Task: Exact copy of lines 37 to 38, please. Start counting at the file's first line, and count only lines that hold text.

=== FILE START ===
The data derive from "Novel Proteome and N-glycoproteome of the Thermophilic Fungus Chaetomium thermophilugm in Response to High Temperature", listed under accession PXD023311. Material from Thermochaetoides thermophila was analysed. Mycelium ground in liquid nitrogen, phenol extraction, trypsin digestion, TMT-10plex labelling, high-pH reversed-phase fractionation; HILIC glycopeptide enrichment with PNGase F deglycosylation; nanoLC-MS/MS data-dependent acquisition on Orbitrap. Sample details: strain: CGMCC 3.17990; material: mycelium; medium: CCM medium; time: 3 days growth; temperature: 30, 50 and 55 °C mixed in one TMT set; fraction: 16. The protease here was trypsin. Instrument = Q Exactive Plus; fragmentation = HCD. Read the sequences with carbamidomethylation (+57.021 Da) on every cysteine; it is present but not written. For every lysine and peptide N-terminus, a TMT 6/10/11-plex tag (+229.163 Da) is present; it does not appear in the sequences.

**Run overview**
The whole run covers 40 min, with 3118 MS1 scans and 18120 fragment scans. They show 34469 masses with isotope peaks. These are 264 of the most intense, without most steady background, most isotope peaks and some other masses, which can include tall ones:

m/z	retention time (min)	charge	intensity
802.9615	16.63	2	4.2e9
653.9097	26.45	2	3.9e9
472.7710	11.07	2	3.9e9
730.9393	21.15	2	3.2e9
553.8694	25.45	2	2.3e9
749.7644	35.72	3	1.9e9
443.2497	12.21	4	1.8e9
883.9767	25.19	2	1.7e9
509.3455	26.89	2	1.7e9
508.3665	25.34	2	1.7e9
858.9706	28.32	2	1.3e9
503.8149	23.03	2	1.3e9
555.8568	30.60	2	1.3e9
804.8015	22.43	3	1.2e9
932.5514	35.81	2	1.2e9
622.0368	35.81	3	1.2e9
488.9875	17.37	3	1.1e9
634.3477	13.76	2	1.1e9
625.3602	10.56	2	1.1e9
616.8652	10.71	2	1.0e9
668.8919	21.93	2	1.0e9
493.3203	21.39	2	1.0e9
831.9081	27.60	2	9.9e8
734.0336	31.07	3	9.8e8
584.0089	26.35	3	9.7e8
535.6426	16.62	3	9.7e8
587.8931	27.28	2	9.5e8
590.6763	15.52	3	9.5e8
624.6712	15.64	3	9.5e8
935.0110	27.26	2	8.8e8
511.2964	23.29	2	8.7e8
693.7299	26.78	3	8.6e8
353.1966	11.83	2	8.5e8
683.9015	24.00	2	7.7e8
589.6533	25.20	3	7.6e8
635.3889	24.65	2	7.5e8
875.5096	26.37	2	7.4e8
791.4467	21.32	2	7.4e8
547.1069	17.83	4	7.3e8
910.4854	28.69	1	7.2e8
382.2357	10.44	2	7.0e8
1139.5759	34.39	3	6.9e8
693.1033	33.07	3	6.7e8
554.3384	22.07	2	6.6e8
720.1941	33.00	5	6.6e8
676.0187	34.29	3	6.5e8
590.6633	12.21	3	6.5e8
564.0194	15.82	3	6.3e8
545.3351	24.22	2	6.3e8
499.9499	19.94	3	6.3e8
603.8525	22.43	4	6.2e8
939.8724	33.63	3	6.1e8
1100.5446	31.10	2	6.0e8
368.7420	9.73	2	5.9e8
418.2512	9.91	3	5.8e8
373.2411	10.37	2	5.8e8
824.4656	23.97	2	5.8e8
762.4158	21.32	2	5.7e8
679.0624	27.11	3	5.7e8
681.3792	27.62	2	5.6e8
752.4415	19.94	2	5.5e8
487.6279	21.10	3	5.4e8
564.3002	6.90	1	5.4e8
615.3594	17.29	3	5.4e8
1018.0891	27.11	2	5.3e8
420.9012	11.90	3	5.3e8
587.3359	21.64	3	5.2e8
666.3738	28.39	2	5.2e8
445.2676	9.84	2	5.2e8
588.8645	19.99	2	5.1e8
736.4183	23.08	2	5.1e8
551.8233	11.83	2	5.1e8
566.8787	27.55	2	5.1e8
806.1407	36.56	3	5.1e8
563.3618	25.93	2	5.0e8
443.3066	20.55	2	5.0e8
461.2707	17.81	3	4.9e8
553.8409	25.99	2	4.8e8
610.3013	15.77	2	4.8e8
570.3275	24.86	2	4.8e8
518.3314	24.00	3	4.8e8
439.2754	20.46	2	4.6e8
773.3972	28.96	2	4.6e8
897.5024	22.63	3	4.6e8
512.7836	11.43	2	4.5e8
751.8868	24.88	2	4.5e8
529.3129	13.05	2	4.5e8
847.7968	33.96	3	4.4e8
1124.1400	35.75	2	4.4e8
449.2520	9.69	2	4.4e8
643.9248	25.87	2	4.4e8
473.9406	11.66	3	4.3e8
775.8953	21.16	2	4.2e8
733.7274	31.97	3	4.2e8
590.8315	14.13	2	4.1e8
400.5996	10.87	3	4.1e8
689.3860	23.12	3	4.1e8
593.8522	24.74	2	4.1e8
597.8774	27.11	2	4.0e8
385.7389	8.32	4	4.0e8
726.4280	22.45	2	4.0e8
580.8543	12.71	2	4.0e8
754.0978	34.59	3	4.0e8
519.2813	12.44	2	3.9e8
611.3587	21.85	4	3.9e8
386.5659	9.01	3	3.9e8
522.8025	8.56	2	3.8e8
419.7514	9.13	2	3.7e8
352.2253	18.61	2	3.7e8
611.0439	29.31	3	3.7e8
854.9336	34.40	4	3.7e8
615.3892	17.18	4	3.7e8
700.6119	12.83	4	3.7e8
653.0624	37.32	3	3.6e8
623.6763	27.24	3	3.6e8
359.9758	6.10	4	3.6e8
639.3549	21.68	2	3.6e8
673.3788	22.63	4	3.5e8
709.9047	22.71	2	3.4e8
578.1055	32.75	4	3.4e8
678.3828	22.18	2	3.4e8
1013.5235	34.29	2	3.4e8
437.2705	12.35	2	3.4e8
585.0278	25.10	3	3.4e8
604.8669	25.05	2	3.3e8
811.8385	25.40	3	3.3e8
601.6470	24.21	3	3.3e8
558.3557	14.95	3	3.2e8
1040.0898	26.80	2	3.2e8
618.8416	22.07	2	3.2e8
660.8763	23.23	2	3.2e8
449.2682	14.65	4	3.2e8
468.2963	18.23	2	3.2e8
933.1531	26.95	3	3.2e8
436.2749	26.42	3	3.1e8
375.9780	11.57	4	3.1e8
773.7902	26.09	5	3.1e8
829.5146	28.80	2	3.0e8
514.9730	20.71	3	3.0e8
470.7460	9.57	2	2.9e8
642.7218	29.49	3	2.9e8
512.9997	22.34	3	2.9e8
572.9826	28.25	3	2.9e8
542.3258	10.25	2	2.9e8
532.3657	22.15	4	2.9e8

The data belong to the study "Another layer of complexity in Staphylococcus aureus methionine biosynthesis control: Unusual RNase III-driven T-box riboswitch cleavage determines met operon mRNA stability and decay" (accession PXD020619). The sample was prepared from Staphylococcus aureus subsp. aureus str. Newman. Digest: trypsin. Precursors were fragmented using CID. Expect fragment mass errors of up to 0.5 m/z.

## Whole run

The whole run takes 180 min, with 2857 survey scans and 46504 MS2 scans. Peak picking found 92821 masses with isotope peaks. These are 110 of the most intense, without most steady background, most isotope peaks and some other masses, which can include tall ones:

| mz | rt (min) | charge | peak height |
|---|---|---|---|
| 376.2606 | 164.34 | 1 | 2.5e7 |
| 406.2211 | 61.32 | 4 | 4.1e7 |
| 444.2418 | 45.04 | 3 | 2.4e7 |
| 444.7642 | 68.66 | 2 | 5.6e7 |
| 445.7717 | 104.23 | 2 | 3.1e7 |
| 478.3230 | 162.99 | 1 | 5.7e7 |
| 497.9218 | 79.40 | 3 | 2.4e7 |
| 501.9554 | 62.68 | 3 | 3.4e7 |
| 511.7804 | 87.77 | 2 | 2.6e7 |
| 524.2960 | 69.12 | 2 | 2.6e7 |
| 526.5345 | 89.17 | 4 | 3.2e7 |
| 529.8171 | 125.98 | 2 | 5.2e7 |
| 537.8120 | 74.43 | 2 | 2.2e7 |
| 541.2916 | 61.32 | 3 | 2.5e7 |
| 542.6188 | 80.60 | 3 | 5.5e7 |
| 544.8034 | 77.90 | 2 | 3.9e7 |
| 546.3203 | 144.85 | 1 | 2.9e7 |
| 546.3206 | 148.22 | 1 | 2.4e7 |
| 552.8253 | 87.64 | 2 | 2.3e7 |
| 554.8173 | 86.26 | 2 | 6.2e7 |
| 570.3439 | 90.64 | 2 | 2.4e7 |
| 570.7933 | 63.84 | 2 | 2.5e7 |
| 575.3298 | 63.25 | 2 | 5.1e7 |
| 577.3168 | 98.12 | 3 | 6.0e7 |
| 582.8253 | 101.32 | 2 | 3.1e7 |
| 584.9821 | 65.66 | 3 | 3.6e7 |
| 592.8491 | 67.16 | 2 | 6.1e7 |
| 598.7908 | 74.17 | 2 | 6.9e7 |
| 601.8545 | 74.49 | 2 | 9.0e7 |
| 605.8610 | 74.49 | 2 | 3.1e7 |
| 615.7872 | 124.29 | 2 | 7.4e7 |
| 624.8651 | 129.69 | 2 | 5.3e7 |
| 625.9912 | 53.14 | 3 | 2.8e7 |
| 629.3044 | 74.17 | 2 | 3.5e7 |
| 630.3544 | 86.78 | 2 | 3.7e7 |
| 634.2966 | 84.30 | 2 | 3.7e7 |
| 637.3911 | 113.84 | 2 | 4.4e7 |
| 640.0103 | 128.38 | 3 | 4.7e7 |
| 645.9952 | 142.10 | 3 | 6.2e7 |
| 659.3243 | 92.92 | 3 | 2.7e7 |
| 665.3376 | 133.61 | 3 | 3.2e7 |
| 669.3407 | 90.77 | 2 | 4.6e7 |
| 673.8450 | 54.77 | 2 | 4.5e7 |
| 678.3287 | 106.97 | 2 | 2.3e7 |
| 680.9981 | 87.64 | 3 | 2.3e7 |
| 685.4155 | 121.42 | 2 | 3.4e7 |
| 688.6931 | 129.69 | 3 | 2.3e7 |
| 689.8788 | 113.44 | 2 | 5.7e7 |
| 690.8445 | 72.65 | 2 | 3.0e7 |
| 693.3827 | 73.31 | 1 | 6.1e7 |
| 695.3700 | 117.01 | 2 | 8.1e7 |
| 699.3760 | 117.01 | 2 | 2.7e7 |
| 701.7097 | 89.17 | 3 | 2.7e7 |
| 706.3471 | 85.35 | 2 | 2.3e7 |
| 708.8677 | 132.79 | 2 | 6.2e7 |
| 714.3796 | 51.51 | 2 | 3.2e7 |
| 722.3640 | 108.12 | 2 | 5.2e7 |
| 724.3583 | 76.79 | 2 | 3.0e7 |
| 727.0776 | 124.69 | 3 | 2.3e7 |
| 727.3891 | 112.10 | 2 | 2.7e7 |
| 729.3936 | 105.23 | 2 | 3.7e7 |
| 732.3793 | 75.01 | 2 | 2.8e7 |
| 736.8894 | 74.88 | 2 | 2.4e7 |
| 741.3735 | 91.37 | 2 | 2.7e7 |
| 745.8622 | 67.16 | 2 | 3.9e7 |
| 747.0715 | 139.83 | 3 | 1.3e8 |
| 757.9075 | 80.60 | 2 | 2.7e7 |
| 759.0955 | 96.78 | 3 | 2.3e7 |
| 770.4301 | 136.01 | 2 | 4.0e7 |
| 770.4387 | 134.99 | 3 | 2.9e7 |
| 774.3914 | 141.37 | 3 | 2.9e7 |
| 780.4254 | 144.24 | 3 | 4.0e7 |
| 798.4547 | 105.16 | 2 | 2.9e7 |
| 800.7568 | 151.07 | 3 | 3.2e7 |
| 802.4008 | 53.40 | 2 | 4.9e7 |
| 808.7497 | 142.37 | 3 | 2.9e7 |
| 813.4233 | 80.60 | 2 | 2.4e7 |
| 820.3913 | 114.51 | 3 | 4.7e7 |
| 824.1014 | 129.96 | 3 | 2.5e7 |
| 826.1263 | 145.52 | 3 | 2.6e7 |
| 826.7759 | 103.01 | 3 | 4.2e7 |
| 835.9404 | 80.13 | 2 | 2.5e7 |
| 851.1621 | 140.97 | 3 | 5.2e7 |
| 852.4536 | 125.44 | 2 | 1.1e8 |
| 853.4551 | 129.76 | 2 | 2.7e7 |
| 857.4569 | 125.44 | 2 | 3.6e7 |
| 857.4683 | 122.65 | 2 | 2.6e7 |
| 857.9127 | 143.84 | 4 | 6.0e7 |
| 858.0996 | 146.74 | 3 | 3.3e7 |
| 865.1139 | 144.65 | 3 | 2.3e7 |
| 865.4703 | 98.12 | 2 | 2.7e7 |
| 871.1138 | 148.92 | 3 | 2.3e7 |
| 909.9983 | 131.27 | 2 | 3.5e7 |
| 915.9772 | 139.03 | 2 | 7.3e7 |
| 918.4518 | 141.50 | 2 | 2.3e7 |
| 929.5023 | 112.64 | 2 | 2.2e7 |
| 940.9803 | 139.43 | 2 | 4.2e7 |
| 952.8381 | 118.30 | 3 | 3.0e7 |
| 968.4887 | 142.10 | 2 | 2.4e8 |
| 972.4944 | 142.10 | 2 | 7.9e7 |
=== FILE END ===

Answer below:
353.1966	11.83	2	8.5e8
683.9015	24.00	2	7.7e8